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AN ARTICLE in Science, 23 November 2012, Vol. 338, discussed “biochar,” a technical term that I felt compelled to investigate. The article described biochar as “Carbon Storage with Benefits.” Specifically, it has potential payoffs of aiding the environment while simultaneously enhancing the world’s food supply. A real finesse.
In addition, this reminds me of a not unrelated story concerning Henry Ford.
Biochar is a simple form of charcoal, a solid, carbon-rich product of pyrolysis, the heating of the biomass in the absence of air. When added to the soil in large quantities, biochar can increase crop yield by as much as eightfold.
However, the benefit appears to depend profoundly on the particular makeup of the biochar and of the soil, aspects that are still being researched.
There’s excellent evidence that char enhances agriculture. Along the Amazon basin there is extremely fertile soil known as terra preta de indio (Portuguese: Indian black earth). Of human origin, the richness of this soil is thought to have originated from pre-Columbian cultures between 450 BC and 950 AD.
This soil is characterized by lots of “kitchen midden,” cooking debris, with quantities of pottery sherds, organic matter such as animal bones and plant residue and—from cooking fires—high concentrations of charcoal.
Environmental benefits of char are also recognized in the Science article. Because biochar is biomass-derived—and carbon-rich—it’s a natural medium for returning this carbon to the soil. “Sequestration” is the technical term for such carbon storage, seen as one way of mitigating the CO2 resulting from fossil fuel combustion.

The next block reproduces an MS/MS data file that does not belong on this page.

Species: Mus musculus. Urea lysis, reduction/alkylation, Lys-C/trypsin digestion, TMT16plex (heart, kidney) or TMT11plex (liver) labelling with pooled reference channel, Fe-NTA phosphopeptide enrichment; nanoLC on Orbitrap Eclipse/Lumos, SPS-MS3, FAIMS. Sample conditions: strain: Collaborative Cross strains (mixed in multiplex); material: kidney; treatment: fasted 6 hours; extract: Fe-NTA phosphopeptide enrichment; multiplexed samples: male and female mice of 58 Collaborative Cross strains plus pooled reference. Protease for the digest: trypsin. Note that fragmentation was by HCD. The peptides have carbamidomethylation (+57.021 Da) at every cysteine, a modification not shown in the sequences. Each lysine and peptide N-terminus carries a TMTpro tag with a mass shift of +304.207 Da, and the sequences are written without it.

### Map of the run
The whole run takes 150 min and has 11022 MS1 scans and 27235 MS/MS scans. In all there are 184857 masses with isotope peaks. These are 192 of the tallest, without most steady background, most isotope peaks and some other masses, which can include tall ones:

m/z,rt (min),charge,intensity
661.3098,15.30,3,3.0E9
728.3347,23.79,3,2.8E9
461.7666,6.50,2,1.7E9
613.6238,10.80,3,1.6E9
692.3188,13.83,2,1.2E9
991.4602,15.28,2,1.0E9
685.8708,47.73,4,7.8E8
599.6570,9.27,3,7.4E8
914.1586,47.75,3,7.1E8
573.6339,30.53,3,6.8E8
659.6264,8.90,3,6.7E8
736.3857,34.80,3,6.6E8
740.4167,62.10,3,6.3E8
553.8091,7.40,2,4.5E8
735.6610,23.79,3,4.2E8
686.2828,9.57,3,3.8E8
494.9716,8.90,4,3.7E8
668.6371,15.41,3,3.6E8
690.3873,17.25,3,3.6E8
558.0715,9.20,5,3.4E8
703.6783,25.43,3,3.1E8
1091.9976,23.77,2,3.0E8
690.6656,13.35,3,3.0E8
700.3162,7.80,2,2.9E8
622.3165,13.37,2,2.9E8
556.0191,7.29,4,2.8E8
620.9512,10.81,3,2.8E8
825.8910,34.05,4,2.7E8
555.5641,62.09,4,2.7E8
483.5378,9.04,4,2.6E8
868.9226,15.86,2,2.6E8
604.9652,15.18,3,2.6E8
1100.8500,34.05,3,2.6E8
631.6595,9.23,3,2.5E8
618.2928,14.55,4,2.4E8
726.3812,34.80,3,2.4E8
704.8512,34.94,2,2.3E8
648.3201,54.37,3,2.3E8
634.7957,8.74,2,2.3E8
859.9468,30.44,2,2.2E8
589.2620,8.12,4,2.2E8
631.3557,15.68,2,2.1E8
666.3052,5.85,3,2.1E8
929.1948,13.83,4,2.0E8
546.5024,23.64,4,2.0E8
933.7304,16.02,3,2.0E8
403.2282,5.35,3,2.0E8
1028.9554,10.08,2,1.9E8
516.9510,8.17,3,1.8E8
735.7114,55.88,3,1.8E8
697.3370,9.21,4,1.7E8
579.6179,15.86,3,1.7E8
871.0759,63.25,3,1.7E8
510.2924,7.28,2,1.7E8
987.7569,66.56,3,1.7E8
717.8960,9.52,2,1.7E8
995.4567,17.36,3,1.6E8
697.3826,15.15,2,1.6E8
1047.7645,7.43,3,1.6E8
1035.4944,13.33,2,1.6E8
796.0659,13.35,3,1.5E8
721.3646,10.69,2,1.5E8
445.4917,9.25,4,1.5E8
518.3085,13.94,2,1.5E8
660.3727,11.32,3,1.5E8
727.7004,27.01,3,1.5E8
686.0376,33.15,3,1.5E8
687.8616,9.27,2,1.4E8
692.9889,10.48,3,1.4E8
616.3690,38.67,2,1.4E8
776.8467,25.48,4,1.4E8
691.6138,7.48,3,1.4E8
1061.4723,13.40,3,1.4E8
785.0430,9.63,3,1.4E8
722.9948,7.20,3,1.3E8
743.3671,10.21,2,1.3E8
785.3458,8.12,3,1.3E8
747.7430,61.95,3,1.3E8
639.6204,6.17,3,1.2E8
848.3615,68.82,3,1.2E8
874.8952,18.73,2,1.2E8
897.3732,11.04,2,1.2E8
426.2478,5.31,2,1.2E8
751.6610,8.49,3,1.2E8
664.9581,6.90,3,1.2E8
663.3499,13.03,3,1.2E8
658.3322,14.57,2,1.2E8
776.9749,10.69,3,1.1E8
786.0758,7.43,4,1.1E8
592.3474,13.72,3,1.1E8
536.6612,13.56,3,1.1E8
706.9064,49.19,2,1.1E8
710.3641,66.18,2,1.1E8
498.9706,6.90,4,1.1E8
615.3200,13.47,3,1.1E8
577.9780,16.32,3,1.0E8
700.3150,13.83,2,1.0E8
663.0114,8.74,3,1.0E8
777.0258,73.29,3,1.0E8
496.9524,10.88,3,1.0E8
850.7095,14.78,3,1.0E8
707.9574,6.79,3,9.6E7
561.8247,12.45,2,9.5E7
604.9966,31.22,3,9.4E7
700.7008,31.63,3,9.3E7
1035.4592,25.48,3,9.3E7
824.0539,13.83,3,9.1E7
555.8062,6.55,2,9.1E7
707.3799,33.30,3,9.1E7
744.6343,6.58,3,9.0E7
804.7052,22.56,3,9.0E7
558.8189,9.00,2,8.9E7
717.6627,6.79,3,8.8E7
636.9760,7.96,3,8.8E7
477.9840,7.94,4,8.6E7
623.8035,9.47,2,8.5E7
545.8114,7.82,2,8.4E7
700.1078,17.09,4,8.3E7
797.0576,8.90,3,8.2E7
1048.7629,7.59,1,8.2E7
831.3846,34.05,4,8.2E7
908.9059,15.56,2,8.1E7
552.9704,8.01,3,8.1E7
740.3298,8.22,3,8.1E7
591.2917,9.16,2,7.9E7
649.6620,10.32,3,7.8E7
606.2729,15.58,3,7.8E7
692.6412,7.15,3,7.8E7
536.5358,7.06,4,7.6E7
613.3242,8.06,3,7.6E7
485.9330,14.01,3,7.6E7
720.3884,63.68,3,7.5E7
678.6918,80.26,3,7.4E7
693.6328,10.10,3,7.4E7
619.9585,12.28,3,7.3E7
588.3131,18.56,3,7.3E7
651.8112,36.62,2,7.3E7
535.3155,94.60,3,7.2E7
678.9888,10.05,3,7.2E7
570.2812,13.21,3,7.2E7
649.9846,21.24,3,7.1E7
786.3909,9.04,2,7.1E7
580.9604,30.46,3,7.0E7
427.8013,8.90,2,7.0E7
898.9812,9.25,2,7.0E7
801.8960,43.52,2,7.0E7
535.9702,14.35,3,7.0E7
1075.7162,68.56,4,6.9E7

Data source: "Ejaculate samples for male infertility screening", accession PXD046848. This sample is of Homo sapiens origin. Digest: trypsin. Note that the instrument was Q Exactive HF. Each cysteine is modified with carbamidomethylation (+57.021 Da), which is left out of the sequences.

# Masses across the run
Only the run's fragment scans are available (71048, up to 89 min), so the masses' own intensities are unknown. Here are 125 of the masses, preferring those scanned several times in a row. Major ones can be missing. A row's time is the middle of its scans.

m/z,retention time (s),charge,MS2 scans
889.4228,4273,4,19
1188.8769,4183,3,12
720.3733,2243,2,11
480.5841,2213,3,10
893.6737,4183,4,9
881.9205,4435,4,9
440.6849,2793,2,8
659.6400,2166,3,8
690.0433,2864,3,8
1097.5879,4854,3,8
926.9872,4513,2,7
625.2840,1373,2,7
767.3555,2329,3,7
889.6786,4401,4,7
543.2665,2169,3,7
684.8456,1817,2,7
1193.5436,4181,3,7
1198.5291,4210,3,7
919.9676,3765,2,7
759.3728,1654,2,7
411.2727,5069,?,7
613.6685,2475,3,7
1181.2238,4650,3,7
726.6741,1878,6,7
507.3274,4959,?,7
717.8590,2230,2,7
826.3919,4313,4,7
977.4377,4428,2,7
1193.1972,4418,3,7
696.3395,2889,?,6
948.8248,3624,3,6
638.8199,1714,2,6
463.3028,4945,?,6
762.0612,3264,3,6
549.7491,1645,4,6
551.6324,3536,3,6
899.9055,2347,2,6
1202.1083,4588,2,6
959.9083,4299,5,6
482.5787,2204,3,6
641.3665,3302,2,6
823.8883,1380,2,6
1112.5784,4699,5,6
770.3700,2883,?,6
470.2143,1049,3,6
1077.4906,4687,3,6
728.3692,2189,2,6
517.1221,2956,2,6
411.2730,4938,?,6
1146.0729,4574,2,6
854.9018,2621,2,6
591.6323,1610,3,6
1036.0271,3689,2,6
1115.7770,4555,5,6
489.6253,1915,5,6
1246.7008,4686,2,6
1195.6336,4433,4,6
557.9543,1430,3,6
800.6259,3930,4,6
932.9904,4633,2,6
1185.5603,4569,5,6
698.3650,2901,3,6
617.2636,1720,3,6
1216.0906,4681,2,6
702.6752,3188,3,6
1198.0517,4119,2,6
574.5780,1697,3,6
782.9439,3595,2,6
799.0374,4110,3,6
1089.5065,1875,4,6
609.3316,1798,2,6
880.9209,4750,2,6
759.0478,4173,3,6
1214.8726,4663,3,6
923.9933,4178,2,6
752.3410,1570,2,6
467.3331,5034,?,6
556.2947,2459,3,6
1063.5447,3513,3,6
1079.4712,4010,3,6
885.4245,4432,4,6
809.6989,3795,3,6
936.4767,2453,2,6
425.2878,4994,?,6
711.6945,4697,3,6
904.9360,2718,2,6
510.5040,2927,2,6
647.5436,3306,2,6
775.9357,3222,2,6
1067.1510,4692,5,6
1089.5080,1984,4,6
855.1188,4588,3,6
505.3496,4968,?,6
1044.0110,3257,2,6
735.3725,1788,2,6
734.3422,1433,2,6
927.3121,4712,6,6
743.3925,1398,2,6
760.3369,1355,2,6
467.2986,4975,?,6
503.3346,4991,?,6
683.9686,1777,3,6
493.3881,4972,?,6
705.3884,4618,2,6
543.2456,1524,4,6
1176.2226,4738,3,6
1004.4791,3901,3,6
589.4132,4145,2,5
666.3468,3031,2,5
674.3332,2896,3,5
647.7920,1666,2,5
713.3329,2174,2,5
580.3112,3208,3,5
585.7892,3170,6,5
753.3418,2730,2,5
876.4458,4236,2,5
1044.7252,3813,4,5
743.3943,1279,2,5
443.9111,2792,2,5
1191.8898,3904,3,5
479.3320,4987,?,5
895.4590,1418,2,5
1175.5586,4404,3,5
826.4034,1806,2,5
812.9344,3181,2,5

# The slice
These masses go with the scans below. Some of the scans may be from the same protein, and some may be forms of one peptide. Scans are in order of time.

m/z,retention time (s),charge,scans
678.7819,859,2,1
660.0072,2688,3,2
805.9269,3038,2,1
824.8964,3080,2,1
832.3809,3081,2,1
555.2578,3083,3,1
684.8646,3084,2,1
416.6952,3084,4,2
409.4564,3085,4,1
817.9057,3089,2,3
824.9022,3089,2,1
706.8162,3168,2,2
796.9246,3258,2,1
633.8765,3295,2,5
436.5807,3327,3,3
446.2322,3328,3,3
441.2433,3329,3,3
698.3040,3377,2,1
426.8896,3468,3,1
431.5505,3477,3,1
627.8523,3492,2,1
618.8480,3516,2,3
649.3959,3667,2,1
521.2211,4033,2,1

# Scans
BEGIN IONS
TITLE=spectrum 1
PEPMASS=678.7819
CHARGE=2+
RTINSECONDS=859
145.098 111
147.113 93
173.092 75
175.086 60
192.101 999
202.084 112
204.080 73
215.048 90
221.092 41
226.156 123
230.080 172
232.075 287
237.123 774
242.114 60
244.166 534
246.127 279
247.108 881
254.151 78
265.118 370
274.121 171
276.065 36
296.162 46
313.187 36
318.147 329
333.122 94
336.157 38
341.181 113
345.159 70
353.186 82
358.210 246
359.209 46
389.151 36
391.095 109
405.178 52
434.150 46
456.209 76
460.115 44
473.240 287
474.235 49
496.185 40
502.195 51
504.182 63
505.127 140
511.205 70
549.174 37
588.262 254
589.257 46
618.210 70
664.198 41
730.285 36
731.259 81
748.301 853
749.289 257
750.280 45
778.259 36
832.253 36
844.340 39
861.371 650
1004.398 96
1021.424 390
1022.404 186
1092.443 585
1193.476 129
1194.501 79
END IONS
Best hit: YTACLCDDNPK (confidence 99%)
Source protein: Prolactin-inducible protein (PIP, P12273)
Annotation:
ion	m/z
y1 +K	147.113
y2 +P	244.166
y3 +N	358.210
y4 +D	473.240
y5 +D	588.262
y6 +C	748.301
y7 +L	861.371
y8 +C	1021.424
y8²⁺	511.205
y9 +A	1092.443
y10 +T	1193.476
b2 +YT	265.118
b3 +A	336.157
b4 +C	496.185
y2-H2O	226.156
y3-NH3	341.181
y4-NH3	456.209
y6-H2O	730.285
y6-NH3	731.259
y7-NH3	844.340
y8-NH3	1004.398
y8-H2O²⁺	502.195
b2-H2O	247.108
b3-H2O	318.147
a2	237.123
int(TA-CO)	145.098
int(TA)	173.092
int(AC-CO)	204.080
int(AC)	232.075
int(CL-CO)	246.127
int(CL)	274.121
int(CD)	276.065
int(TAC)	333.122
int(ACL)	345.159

Another approach to CO2 mitigation, of course, is to turn the biomass directly into biofuel—corn into ethanol, for example. However, the overall “field-to-wheel” efficacy of corn ethanol has been questioned, and there’s the conundrum of food versus fuel as well. Cellulosic ethanol, produced from non-edible feedstock, is an option that’s emerging from pilot studies.
In any case, researchers see benefits of biochar in its dual agri/environmental aspects, particularly if the heat of its pyrolysis is exploited in energy cogeneration. For more information, check out www.biochar-international.org.
One challenge is developing just the right form of char to accelerate the timeframe of agricultural benefits. No one wants to wait another millennium.
Having mentioned charcoal, I cannot resist bringing up the tale of Henry Ford, River Rouge and a fellow named Kingsford.
Ford was a believer of controlling all aspects of production, including the wood, steel and other materials going into automobile production. Begun in 1917, his giant River Rouge complex in Dearborn, Michigan, evolved into the world’s largest integrated factory upon completion in 1928.
Never a man to waste anything, Ford turned the scraps of wood from Model T production into charcoal. The charcoal was then used for energy generation—and as a side business.
Originally sold as Ford Charcoal Briquets, the name was later changed to honor a Ford relative who helped set up the business: E.G. Kingsford. Today, Kingsford Charcoal owns 80 percent of the market.
Henry Ford would be proud. ds
© Dennis Simanaitis, SimanaitisSays.com, 2012